SAX/C++: C++-specific design principles
Mark D. Anderson
mda at discerning.com
Mon Dec 6 22:19:11 GMT 1999
>> - use C++ exceptions
> I vote for C++ exceptions. That is why they are there.
Someone should dictate whether the exception objects are raised,
or pointers to them. Regardless, it is impossible for mere mortals
to use them without having leaks when they occur below constructors
and destructors. But I guess anyone using C/C++ already knows they
are taking such risks.
Don't get me wrong; i like exceptions in programming languages that
support them well.
I'm a little confused by the intent of the draft header, where
there is a SAXParseException class which is an argument to a handler.
Seems like if it is a native C++ exception, then the caller takes
care of catching it, not registering a handler.
I also wonder whether a handler (error handler or any other, like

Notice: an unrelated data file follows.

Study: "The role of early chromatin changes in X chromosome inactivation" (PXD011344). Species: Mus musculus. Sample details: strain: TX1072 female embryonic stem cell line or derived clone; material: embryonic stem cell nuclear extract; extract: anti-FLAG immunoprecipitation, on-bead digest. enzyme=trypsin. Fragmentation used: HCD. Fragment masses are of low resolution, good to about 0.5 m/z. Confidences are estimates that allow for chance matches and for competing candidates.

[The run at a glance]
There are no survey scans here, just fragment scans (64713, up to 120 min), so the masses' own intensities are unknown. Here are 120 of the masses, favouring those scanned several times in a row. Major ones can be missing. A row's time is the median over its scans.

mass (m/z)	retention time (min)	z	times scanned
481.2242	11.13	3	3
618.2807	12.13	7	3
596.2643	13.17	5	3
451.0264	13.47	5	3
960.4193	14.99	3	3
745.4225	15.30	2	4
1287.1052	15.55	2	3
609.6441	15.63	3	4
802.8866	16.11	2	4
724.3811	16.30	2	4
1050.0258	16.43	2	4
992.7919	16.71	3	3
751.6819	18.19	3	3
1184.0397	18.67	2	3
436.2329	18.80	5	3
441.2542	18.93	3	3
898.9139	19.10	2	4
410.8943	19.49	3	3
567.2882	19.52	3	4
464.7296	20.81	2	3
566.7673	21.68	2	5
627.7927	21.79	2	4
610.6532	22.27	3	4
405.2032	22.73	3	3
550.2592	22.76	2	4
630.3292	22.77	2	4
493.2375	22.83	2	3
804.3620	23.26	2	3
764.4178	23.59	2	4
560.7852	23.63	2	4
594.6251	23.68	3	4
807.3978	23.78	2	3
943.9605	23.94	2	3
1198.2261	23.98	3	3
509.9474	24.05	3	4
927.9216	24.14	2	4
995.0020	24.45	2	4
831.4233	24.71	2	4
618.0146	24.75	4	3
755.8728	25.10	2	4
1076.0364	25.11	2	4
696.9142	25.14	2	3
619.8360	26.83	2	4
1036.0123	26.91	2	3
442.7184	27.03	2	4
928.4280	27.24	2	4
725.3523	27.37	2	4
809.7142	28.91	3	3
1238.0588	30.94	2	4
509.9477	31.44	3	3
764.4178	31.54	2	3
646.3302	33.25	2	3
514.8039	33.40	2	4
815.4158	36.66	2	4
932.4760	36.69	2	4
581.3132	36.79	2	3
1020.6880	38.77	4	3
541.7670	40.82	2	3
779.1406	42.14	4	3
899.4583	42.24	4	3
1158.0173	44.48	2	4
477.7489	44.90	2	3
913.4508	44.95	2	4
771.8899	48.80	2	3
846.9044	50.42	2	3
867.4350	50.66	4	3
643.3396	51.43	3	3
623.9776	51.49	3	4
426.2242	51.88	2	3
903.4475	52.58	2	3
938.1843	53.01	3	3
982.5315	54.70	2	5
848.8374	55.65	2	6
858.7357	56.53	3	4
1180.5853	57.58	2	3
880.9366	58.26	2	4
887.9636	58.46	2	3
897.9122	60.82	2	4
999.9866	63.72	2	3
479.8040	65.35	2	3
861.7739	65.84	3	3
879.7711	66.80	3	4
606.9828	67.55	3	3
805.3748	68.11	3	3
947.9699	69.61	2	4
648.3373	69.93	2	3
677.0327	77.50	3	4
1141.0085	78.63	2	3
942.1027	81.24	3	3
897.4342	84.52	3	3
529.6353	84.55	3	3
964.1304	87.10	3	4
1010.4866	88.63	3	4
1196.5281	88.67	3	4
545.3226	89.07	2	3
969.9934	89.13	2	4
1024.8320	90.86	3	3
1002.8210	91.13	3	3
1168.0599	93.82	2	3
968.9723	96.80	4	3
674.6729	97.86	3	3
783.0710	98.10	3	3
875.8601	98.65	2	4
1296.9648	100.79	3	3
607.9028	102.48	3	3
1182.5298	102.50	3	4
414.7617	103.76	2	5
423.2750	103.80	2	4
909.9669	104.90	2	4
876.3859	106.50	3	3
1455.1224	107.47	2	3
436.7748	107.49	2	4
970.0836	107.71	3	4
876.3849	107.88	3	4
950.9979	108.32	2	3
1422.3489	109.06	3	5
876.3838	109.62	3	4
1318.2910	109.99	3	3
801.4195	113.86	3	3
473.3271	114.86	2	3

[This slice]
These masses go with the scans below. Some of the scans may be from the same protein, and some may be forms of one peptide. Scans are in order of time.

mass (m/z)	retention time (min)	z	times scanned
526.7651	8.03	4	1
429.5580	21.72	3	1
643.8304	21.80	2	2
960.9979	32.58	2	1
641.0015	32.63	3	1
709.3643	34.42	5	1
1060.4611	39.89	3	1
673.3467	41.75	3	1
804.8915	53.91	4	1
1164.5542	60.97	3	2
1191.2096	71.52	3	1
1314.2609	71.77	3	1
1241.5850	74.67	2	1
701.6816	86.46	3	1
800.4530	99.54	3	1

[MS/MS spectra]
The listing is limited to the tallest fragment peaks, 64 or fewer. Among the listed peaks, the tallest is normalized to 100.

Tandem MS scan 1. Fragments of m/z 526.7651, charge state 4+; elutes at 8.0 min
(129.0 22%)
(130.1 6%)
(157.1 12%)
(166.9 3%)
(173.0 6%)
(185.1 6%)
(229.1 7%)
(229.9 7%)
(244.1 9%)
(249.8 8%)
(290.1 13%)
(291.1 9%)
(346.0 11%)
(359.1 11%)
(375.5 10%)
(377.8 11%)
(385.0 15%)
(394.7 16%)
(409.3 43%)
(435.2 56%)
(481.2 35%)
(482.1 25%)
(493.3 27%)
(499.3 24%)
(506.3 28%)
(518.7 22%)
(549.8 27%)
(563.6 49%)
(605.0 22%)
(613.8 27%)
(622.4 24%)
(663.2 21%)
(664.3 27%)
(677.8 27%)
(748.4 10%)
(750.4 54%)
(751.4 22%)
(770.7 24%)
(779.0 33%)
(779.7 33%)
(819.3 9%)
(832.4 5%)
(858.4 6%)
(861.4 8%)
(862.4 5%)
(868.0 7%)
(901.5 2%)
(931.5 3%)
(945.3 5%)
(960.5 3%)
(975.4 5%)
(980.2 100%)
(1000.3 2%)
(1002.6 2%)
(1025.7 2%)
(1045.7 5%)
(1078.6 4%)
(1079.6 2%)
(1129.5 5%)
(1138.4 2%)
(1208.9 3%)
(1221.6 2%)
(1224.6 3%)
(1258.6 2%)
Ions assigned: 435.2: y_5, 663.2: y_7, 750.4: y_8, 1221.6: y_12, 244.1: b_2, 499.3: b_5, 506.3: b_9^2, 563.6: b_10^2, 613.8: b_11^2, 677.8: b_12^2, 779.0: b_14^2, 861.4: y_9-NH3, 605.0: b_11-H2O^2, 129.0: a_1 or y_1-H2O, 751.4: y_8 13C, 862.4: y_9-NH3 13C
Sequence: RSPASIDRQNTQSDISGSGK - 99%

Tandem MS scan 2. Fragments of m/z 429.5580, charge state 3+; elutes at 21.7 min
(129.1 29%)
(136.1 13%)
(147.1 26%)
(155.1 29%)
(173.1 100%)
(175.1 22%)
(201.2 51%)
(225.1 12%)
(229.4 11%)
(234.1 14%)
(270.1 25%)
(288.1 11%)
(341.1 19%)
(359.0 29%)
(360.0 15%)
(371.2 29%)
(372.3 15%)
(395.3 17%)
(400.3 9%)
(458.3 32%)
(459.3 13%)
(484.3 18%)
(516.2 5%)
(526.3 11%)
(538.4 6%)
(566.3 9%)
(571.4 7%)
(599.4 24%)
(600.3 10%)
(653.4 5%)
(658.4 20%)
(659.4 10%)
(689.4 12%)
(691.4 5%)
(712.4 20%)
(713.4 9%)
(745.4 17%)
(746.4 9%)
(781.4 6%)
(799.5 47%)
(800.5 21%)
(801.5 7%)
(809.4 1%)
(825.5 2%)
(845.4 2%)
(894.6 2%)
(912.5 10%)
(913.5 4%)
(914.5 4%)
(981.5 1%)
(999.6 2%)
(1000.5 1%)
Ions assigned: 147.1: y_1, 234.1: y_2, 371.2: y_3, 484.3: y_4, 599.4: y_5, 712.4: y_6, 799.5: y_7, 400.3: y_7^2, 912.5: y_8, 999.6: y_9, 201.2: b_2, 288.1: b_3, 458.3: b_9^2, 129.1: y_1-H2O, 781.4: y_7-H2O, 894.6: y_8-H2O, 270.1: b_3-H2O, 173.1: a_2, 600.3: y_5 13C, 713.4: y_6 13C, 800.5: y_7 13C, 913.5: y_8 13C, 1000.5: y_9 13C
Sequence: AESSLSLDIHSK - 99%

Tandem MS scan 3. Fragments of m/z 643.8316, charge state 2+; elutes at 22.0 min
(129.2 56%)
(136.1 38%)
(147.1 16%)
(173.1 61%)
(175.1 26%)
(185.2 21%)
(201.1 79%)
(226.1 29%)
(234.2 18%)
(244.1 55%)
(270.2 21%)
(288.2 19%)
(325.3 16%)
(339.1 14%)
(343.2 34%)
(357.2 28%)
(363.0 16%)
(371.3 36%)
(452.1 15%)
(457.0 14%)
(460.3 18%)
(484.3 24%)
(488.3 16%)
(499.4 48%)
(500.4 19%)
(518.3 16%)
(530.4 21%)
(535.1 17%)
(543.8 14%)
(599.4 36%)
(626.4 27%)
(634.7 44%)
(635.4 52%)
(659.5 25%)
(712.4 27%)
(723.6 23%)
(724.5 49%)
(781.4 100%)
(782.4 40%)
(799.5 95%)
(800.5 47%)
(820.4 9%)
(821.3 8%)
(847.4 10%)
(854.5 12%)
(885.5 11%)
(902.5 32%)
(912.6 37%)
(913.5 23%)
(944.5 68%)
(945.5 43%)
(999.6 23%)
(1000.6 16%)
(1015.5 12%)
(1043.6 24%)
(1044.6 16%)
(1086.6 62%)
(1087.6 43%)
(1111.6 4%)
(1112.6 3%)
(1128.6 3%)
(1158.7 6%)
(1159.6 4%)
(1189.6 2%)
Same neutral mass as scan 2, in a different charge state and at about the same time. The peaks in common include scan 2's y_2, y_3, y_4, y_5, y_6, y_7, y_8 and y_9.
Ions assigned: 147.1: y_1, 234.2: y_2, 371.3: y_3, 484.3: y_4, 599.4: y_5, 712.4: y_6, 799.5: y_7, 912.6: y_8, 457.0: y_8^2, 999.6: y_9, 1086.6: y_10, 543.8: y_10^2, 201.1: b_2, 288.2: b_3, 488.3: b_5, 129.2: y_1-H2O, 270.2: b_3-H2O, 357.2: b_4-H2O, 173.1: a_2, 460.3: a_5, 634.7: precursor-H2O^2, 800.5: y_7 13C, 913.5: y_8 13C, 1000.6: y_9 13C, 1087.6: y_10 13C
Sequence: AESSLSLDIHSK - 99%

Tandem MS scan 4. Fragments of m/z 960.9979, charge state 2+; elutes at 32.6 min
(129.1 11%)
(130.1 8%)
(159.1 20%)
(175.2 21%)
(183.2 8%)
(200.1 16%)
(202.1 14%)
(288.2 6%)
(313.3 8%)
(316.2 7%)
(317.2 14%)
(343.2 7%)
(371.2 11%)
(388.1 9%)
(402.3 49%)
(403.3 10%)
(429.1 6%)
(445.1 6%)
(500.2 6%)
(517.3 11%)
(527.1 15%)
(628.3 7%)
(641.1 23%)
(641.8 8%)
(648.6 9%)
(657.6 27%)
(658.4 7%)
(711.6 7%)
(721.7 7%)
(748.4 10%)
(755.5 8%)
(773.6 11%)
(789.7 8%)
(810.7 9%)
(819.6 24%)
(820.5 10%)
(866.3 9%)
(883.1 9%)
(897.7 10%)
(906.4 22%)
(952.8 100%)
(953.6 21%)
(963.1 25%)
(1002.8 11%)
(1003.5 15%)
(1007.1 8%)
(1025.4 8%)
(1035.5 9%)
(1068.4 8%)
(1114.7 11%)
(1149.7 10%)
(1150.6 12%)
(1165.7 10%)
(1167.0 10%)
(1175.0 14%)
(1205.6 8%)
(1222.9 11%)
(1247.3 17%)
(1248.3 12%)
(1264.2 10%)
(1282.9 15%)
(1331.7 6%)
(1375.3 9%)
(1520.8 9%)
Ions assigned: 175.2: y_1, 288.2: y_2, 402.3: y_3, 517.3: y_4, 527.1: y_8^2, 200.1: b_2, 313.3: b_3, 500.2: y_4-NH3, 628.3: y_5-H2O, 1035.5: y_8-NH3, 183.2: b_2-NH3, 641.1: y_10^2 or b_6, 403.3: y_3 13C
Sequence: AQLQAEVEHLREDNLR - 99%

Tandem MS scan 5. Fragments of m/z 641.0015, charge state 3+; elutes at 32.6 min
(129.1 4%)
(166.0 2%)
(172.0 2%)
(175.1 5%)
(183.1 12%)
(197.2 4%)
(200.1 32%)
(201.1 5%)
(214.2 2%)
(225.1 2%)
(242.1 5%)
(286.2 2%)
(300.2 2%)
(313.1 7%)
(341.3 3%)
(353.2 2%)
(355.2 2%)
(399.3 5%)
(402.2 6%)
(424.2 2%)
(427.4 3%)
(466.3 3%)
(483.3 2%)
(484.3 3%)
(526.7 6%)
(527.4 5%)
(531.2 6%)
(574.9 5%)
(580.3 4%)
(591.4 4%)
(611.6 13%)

document) is supposed to be able to call back into the Parser
and tell it clean up.
I also might note that the current exception class appears to have
no member data indicating which parser or inputsource object is in use,
which would be an issue with a multi-threaded implementation, or
even a single-threaded one with multiple top-level instances.
>> btw, i'd like to register an objection to reference args. they make
>> code reading a bit of pain because you cannot tell from the call whether
>> a copy constructor is going to be used or not -- you always have to
>> go hunt up the .h. with a pointer arg, it is always clear.
> If you always pass by reference, this isn't a problem. In C++, there is
> almost never a compelling reason to pass objects by value.
Agreed. I guess it comes down to how much you trust other programmers.
If you trust them, then using pointerhood to encode optionality might
be useful. I guess I'm just too often forced to deal with C++ afficionados
who love nothing more than hiding several automatic class methods and
casts in every argument value.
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